Depression treatment

Depression is a very common mental illness with far-reaching effects on the body. In addition to a depressed mood, concentration problems, reduced self-esteem, increased anxiety and restlessness, sleep disorders, weakness, pain and loss of appetite can also be an expression of a depressive illness.

Decoding signals from the body

Physical symptoms that can occur with depression are often very different and can resemble other clinical pictures. For this reason, at the beginning of the treatment it must be carefully checked whether the physical complaints (tiredness, sleep disturbance, loss of appetite and weight, sexual dysfunction, pain, etc.) are due to a primary disease of the body, e.g. of the thyroid gland or intolerance diseases. It is particularly important to consider depression as a possible cause of the symptoms if they occur together with other stresses in your life.

Our approach focuses on shedding light on important possible causes of complaints, both on a physical and psychological level, and supporting patients in classifying their complaints.

Various therapies for depression

Various methods are used to treat depression:

  • Behavioral therapy
  • analytical psychotherapy
  • depth psychological psychotherapy
  • Talking psychotherapy

Behavioral therapy often promises good results. However, which form of therapy is chosen also depends on the patient’s preference.

The aim of behavioral therapy is to question thought patterns and relearn behaviors through positive experiences.

Analytical psychotherapy is based on Sigmund Freud. The aim here is to work through unresolved conflicts or traumatic experiences from earlier times (e.g. childhood). The sick person lies on a couch and talks while the therapist sits behind them.

The depth psychology method works in a similar way, except that the therapist and patient sit opposite each other and the focus is on solving specific problems.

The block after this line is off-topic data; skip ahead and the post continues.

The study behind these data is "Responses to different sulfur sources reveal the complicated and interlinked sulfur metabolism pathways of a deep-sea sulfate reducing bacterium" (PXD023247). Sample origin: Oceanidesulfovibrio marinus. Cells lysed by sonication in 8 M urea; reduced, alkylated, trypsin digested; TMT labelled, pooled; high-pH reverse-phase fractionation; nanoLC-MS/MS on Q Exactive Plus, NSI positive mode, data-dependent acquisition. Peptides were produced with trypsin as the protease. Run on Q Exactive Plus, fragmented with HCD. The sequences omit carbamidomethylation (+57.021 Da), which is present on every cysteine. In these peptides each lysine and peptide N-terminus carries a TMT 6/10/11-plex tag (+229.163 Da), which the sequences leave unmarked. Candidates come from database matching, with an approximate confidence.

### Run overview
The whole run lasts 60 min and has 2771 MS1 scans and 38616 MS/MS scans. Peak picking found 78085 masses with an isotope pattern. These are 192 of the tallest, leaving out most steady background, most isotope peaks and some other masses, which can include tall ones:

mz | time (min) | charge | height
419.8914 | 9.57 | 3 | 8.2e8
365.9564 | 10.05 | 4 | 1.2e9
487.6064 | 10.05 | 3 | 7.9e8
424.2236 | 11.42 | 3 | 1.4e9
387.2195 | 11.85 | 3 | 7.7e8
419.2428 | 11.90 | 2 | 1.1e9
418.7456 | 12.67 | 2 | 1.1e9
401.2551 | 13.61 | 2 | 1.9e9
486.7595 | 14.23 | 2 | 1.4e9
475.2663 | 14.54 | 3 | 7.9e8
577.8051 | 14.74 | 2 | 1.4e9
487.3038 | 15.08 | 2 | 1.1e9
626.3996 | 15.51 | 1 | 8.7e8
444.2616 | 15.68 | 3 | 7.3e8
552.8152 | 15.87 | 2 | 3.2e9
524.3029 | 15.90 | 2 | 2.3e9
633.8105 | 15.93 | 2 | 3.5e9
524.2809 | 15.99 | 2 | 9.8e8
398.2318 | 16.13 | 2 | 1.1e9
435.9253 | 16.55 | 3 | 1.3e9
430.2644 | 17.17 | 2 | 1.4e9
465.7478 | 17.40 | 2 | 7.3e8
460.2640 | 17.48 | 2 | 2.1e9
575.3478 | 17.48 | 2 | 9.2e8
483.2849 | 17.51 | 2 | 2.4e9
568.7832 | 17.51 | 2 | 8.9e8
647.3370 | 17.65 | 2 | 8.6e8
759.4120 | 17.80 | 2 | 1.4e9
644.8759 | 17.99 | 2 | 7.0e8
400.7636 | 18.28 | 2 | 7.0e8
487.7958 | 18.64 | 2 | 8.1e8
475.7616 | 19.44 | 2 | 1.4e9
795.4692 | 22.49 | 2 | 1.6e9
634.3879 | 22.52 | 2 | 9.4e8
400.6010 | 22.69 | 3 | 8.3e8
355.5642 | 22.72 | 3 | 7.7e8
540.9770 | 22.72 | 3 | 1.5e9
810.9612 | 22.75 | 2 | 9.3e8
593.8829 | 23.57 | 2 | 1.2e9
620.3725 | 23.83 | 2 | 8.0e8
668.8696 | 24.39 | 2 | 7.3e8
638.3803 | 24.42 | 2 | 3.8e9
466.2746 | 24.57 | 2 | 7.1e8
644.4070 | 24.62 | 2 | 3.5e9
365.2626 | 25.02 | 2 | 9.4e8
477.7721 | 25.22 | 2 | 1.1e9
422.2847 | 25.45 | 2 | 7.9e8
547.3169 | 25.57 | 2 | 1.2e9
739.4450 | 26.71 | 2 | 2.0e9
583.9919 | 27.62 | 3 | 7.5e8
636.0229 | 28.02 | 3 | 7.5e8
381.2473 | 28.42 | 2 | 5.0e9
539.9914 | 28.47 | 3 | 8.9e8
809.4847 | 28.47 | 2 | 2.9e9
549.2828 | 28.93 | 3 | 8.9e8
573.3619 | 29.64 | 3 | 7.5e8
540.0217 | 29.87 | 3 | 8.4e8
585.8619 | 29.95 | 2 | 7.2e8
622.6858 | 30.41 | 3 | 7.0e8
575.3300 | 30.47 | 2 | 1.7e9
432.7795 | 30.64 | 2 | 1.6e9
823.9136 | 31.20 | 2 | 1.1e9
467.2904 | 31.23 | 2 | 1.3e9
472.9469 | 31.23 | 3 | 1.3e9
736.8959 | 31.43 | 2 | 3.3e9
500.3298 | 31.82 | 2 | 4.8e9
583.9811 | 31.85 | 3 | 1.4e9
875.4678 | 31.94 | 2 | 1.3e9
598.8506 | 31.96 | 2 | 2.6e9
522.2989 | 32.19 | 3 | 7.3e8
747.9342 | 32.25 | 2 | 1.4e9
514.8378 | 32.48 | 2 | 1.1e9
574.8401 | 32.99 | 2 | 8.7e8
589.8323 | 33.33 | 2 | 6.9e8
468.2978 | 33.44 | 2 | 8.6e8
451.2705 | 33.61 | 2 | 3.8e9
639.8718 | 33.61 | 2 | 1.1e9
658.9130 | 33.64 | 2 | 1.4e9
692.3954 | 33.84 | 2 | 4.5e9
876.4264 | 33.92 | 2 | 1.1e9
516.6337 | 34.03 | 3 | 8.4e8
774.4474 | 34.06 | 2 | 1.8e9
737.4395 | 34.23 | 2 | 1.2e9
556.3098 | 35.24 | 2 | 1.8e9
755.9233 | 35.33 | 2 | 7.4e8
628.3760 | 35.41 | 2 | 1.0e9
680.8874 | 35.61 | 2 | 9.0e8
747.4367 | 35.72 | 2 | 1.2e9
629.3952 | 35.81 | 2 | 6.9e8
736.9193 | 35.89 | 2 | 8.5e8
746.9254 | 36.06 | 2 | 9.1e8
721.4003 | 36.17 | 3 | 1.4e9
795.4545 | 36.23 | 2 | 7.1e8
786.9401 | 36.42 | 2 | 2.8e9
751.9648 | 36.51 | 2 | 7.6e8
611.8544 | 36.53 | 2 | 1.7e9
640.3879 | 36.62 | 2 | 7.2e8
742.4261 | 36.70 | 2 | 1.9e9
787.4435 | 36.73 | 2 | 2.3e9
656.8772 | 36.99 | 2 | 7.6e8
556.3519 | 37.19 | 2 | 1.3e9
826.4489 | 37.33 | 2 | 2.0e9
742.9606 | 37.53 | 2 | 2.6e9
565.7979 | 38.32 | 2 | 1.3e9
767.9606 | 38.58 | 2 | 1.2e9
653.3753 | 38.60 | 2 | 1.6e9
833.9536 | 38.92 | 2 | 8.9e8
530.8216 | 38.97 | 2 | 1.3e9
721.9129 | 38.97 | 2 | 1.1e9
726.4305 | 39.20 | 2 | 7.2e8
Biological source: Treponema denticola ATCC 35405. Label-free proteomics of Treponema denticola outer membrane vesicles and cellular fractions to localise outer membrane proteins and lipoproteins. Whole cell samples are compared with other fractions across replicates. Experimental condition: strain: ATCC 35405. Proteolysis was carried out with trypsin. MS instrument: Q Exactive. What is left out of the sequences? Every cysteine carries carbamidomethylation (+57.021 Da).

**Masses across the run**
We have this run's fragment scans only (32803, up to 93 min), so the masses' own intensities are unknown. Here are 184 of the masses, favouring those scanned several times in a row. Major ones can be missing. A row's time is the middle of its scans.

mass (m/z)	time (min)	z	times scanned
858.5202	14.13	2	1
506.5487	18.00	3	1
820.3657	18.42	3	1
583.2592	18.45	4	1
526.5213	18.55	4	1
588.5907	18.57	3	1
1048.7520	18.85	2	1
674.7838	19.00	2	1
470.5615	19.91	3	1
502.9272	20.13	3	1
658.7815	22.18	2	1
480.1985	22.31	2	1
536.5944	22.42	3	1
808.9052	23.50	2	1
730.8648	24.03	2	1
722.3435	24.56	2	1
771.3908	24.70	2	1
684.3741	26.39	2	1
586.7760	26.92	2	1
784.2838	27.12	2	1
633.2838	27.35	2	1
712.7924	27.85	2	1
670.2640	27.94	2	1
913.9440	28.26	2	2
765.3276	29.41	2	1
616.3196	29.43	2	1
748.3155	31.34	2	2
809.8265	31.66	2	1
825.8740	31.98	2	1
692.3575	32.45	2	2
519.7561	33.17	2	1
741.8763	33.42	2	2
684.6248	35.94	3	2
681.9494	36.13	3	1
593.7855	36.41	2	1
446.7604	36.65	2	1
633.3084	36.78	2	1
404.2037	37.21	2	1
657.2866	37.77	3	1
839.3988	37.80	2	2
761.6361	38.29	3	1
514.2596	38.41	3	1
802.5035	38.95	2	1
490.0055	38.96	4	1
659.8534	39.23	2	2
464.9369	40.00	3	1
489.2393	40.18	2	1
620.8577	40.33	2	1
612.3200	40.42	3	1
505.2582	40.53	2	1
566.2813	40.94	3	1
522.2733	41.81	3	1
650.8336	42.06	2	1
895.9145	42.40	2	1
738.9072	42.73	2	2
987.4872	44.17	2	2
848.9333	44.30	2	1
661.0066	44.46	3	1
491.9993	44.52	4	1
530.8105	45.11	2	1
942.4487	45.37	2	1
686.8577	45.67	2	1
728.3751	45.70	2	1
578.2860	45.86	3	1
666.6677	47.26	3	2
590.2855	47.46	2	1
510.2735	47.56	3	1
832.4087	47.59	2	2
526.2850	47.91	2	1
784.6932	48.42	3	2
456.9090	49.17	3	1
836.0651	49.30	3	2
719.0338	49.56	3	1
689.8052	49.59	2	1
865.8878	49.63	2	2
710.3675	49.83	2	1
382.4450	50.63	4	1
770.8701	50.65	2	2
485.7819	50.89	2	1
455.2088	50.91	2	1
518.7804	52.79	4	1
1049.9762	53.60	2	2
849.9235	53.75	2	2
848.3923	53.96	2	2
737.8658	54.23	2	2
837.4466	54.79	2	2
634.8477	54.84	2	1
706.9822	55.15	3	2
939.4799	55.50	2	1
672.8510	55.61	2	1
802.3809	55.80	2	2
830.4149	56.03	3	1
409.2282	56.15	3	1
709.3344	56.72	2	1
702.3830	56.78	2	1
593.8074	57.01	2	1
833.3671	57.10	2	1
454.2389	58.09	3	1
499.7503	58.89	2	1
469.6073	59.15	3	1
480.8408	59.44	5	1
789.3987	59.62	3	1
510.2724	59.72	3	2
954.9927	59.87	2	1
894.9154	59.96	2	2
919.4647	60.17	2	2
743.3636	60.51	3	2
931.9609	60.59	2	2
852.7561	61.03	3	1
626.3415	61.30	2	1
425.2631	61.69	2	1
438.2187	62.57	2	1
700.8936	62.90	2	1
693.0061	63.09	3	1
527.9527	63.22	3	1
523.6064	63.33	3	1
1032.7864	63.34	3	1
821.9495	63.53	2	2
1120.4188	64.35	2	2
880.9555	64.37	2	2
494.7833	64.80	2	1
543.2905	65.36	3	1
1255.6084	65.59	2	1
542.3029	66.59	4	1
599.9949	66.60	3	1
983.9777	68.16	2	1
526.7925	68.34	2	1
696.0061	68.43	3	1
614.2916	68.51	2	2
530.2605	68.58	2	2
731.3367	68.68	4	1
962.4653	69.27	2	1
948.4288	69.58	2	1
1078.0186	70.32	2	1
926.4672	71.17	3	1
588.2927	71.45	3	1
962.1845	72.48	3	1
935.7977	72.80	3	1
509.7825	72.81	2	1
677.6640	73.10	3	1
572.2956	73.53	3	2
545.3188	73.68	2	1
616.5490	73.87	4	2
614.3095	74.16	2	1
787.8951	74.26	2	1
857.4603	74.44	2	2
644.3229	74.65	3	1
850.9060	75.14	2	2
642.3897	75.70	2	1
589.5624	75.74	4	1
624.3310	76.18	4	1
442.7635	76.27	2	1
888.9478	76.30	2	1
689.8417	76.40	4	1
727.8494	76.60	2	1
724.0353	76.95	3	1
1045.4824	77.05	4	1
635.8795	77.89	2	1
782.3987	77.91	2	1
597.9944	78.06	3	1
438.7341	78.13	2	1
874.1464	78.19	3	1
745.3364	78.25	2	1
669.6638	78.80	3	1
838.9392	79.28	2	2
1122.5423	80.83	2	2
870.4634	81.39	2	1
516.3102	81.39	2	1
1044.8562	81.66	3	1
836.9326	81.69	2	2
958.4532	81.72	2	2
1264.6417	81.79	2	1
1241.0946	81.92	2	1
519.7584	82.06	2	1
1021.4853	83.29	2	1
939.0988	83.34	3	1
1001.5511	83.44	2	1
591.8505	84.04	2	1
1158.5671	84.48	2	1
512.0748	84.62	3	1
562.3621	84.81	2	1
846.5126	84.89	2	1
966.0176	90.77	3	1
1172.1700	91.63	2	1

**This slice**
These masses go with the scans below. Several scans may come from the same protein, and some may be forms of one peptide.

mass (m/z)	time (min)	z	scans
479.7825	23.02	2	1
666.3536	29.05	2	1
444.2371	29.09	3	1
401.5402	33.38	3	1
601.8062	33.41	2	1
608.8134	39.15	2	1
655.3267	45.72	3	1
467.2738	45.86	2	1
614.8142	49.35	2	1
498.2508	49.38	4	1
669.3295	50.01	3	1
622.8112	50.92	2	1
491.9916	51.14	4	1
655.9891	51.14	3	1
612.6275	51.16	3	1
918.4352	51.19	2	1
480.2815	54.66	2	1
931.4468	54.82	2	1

Talk therapy creates a close and intimate relationship between therapist and patient. The therapist expresses their thoughts on the patient’s everyday situations.

How psychotropic drugs work

In cases of severe depression, psychotropic drugs, usually antidepressants, often support the therapy. They do not work immediately, but often only after two, sometimes three, four or five weeks. Antidepressants influence the neurotransmitters, the messenger substances in the brain. These are mainly serotonin and noradrenaline. They serve to bridge tiny gaps between nerve cells in the brain during the transmission of emotions. In depressed people, this transmission of emotions is often disturbed. Antidepressants ensure that the neurotransmitters function better again. However, side effects can occur.

There are the following groups of antidepressants:

Tri- and tetracyclic antidepressants: They inhibit the breakdown of neurotransmitters in the nerve cells. This means that more messenger substances are available for transmitting stimuli. Possible side effects include cardiac arrhythmia, weight gain, visual disturbances and digestive problems.

ssRI/ssNRI: These antidepressants also ensure that nerve cells break down the neurotransmitters more slowly. Typical side effects include cardiovascular problems, nausea, headaches and digestive problems.

MAO inhibitors: These suppress the effect of the enzyme monoamine oxidase (MAO), which breaks down the neurotransmitters in the brain. Side effects include sleep disorders, dry mouth, restlessness and changes in blood pressure.

Lithium: We only use lithium if other medications do not help. It often enhances the effect of other antidepressants. Diarrhea, increased urination and muscle weakness were observed as side effects.

Alpha-2 antagonists: They increase the production of the neurotransmitters serotonin and noradrenaline by suppressing their antagonists.

St. John’s wort: St. John’s wort often helps with mild depression. However, we should also be consulted here, as this can lead to gastrointestinal complaints and allergic skin reactions.

We clarify interactions with other medications before prescribing them. If the person feels significantly better, they should continue to take the antidepressant for a few months. This prevents a relapse (maintenance therapy).

For patients

As a patient, you cannot register directly for a consultation. Please get a referral from your primary care physician, specialist.

For referrering physicians

This offer is aimed at people between the ages of 18 and 65. Simply assign your patient to us online.

University Hospital Zurich
Department of Consultation-Liaison Psychiatry and Psychosomatic Medicine
Culmannstrasse 8
8091 Zurich

Tel. +41 44 255 52 80
Assign online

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